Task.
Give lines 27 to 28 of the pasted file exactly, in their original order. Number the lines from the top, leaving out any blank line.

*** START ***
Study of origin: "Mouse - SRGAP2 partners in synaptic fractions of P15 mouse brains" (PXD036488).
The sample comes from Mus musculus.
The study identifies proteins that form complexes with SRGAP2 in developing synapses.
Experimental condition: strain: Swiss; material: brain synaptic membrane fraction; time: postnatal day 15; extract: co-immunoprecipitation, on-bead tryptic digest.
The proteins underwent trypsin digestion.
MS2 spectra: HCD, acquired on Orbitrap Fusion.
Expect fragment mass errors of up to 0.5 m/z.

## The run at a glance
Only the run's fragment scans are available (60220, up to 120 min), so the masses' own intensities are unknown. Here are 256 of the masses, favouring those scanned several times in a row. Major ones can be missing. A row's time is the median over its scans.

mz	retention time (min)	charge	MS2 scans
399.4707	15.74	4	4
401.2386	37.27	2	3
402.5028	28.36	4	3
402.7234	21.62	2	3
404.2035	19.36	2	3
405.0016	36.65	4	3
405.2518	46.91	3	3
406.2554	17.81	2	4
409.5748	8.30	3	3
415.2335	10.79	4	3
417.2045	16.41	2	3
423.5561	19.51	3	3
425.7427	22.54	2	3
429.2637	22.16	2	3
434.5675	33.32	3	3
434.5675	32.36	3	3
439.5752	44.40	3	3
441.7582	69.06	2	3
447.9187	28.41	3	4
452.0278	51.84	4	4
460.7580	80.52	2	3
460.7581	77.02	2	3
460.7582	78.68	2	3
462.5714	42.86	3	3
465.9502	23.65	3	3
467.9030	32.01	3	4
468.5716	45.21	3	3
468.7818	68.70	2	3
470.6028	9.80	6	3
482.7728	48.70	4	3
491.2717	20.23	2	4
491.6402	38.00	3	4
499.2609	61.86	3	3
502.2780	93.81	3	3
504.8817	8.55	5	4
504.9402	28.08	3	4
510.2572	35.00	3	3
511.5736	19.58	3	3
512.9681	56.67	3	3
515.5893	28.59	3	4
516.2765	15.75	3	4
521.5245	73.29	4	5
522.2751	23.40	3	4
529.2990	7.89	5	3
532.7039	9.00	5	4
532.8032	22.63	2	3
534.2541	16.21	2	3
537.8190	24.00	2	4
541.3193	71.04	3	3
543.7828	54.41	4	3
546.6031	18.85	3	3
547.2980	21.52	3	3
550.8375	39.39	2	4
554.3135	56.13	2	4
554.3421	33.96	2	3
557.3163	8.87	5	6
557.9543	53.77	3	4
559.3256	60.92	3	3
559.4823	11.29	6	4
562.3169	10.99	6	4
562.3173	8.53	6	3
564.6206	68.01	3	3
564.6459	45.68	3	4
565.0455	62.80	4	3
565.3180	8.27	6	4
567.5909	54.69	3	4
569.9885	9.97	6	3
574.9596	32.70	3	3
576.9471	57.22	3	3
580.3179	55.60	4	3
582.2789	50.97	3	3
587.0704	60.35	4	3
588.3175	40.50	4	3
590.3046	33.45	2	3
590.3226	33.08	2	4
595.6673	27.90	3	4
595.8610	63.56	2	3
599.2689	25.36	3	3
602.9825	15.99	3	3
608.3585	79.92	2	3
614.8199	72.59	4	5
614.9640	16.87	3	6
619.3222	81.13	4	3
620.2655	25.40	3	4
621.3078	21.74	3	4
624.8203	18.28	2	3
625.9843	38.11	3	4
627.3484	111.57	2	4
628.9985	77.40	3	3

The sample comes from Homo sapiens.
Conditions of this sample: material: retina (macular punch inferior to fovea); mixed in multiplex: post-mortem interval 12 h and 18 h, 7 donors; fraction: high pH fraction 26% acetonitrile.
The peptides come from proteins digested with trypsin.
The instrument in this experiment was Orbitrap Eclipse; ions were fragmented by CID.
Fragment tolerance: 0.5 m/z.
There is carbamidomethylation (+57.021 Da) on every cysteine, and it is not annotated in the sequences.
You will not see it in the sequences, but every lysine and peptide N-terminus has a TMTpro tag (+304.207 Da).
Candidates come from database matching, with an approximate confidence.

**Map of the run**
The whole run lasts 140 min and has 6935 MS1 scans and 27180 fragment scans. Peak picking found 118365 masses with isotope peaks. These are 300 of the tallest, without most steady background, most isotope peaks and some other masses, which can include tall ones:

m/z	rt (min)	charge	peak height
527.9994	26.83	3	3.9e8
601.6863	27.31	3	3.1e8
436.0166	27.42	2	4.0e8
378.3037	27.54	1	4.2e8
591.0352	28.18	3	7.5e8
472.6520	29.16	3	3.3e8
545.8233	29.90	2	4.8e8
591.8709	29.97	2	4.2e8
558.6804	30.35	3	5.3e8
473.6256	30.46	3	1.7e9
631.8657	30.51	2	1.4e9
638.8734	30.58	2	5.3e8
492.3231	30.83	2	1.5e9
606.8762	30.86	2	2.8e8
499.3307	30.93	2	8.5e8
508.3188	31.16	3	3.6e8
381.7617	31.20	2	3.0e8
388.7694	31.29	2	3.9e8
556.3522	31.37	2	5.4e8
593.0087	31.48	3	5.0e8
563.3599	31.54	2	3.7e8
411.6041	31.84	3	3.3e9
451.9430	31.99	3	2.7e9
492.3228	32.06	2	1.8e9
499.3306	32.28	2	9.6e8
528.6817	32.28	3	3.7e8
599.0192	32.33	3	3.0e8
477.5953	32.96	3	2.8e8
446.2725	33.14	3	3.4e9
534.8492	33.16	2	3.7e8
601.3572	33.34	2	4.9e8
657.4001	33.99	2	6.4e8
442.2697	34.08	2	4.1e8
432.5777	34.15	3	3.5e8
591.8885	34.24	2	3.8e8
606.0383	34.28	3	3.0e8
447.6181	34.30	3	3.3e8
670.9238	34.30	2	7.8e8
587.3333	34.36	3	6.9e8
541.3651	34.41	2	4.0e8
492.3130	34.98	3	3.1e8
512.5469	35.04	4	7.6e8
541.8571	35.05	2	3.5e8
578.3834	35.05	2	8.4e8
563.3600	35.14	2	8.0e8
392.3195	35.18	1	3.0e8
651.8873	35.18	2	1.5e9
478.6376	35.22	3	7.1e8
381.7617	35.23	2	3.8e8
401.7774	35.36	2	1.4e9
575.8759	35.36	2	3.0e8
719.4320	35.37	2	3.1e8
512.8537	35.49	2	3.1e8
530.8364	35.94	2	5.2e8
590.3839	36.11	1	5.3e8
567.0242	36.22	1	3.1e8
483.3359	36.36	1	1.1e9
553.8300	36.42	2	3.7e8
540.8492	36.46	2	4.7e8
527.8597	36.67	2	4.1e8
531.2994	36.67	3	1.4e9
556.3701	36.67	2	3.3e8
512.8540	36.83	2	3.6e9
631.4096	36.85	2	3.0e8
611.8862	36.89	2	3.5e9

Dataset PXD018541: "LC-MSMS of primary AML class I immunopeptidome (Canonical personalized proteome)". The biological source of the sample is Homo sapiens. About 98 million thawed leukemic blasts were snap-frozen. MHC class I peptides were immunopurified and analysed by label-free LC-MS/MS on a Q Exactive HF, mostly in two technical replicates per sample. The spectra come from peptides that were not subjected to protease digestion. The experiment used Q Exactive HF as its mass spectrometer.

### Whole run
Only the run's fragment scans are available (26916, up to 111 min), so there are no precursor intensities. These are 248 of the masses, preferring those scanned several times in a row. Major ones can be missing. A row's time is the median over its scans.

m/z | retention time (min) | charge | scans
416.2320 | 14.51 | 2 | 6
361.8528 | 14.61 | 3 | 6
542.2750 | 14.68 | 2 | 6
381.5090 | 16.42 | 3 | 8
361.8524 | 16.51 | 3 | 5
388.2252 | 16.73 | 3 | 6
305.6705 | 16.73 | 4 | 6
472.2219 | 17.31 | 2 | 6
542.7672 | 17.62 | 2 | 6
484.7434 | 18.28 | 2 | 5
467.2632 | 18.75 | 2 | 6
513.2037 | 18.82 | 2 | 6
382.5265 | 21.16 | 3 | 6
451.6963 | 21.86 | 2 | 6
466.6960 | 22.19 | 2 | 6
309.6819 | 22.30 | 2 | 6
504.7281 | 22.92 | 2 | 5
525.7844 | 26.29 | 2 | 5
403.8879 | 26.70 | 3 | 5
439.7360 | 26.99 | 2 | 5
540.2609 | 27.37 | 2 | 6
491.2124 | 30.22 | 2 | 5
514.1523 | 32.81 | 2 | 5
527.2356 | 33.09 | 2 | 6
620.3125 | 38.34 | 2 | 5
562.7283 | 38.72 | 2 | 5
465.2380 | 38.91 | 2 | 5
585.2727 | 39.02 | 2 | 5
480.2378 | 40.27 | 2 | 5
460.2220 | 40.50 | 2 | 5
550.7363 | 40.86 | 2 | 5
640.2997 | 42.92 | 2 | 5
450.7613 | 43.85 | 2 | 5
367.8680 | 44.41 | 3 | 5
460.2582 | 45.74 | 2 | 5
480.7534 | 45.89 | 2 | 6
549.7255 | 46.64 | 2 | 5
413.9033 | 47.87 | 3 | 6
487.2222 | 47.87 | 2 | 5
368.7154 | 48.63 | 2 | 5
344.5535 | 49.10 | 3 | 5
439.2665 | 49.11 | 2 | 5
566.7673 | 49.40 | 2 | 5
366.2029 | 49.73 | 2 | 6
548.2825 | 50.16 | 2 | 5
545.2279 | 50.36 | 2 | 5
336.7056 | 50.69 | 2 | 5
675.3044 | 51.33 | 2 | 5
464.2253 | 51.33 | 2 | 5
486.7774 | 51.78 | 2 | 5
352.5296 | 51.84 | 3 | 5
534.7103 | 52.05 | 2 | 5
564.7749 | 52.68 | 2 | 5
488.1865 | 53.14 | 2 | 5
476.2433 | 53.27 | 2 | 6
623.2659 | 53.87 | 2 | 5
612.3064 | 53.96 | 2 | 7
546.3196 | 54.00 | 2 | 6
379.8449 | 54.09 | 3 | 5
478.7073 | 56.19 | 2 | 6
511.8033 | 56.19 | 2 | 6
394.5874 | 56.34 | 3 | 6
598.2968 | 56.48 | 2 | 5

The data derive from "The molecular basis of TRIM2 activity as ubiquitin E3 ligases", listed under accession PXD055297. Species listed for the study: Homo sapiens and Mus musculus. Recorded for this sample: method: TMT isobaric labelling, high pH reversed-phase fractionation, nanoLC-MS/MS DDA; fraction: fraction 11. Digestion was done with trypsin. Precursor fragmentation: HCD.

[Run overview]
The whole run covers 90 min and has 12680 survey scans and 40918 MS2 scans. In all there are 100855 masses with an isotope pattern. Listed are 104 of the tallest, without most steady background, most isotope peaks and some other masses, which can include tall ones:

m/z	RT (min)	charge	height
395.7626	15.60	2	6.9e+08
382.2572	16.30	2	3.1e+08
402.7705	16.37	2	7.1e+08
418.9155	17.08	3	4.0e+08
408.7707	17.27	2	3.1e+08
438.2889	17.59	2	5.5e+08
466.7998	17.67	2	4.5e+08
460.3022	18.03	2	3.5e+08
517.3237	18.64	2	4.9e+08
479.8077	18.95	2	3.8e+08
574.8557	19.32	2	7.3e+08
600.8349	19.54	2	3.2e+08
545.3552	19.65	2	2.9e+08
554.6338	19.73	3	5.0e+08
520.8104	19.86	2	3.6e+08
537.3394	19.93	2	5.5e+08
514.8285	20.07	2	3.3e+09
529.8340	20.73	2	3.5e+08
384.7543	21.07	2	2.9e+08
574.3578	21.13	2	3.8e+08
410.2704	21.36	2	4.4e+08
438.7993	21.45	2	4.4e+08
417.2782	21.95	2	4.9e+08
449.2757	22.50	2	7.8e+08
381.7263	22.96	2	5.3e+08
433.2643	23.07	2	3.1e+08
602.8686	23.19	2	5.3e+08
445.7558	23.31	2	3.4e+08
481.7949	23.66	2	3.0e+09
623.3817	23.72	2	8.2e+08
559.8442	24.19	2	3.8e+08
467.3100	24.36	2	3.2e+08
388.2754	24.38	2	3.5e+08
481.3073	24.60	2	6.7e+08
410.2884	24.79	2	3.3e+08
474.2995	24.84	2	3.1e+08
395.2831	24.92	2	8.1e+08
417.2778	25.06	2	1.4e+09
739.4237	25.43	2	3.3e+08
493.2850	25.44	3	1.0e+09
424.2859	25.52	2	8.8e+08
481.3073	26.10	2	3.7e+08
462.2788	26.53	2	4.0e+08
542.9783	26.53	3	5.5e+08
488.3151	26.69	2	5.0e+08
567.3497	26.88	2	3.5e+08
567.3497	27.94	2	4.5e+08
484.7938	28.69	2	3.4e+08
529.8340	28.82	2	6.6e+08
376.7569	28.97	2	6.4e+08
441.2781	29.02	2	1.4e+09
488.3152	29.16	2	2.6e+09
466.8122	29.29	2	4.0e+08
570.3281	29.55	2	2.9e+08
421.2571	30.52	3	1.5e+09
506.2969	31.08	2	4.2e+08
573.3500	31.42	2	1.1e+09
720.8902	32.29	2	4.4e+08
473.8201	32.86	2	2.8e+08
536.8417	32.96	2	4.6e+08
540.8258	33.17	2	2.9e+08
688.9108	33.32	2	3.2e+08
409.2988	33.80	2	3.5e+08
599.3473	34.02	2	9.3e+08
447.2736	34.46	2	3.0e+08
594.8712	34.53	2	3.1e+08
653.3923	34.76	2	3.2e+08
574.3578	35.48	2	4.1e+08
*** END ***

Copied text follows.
439.5752	44.40	3	3
441.7582	69.06	2	3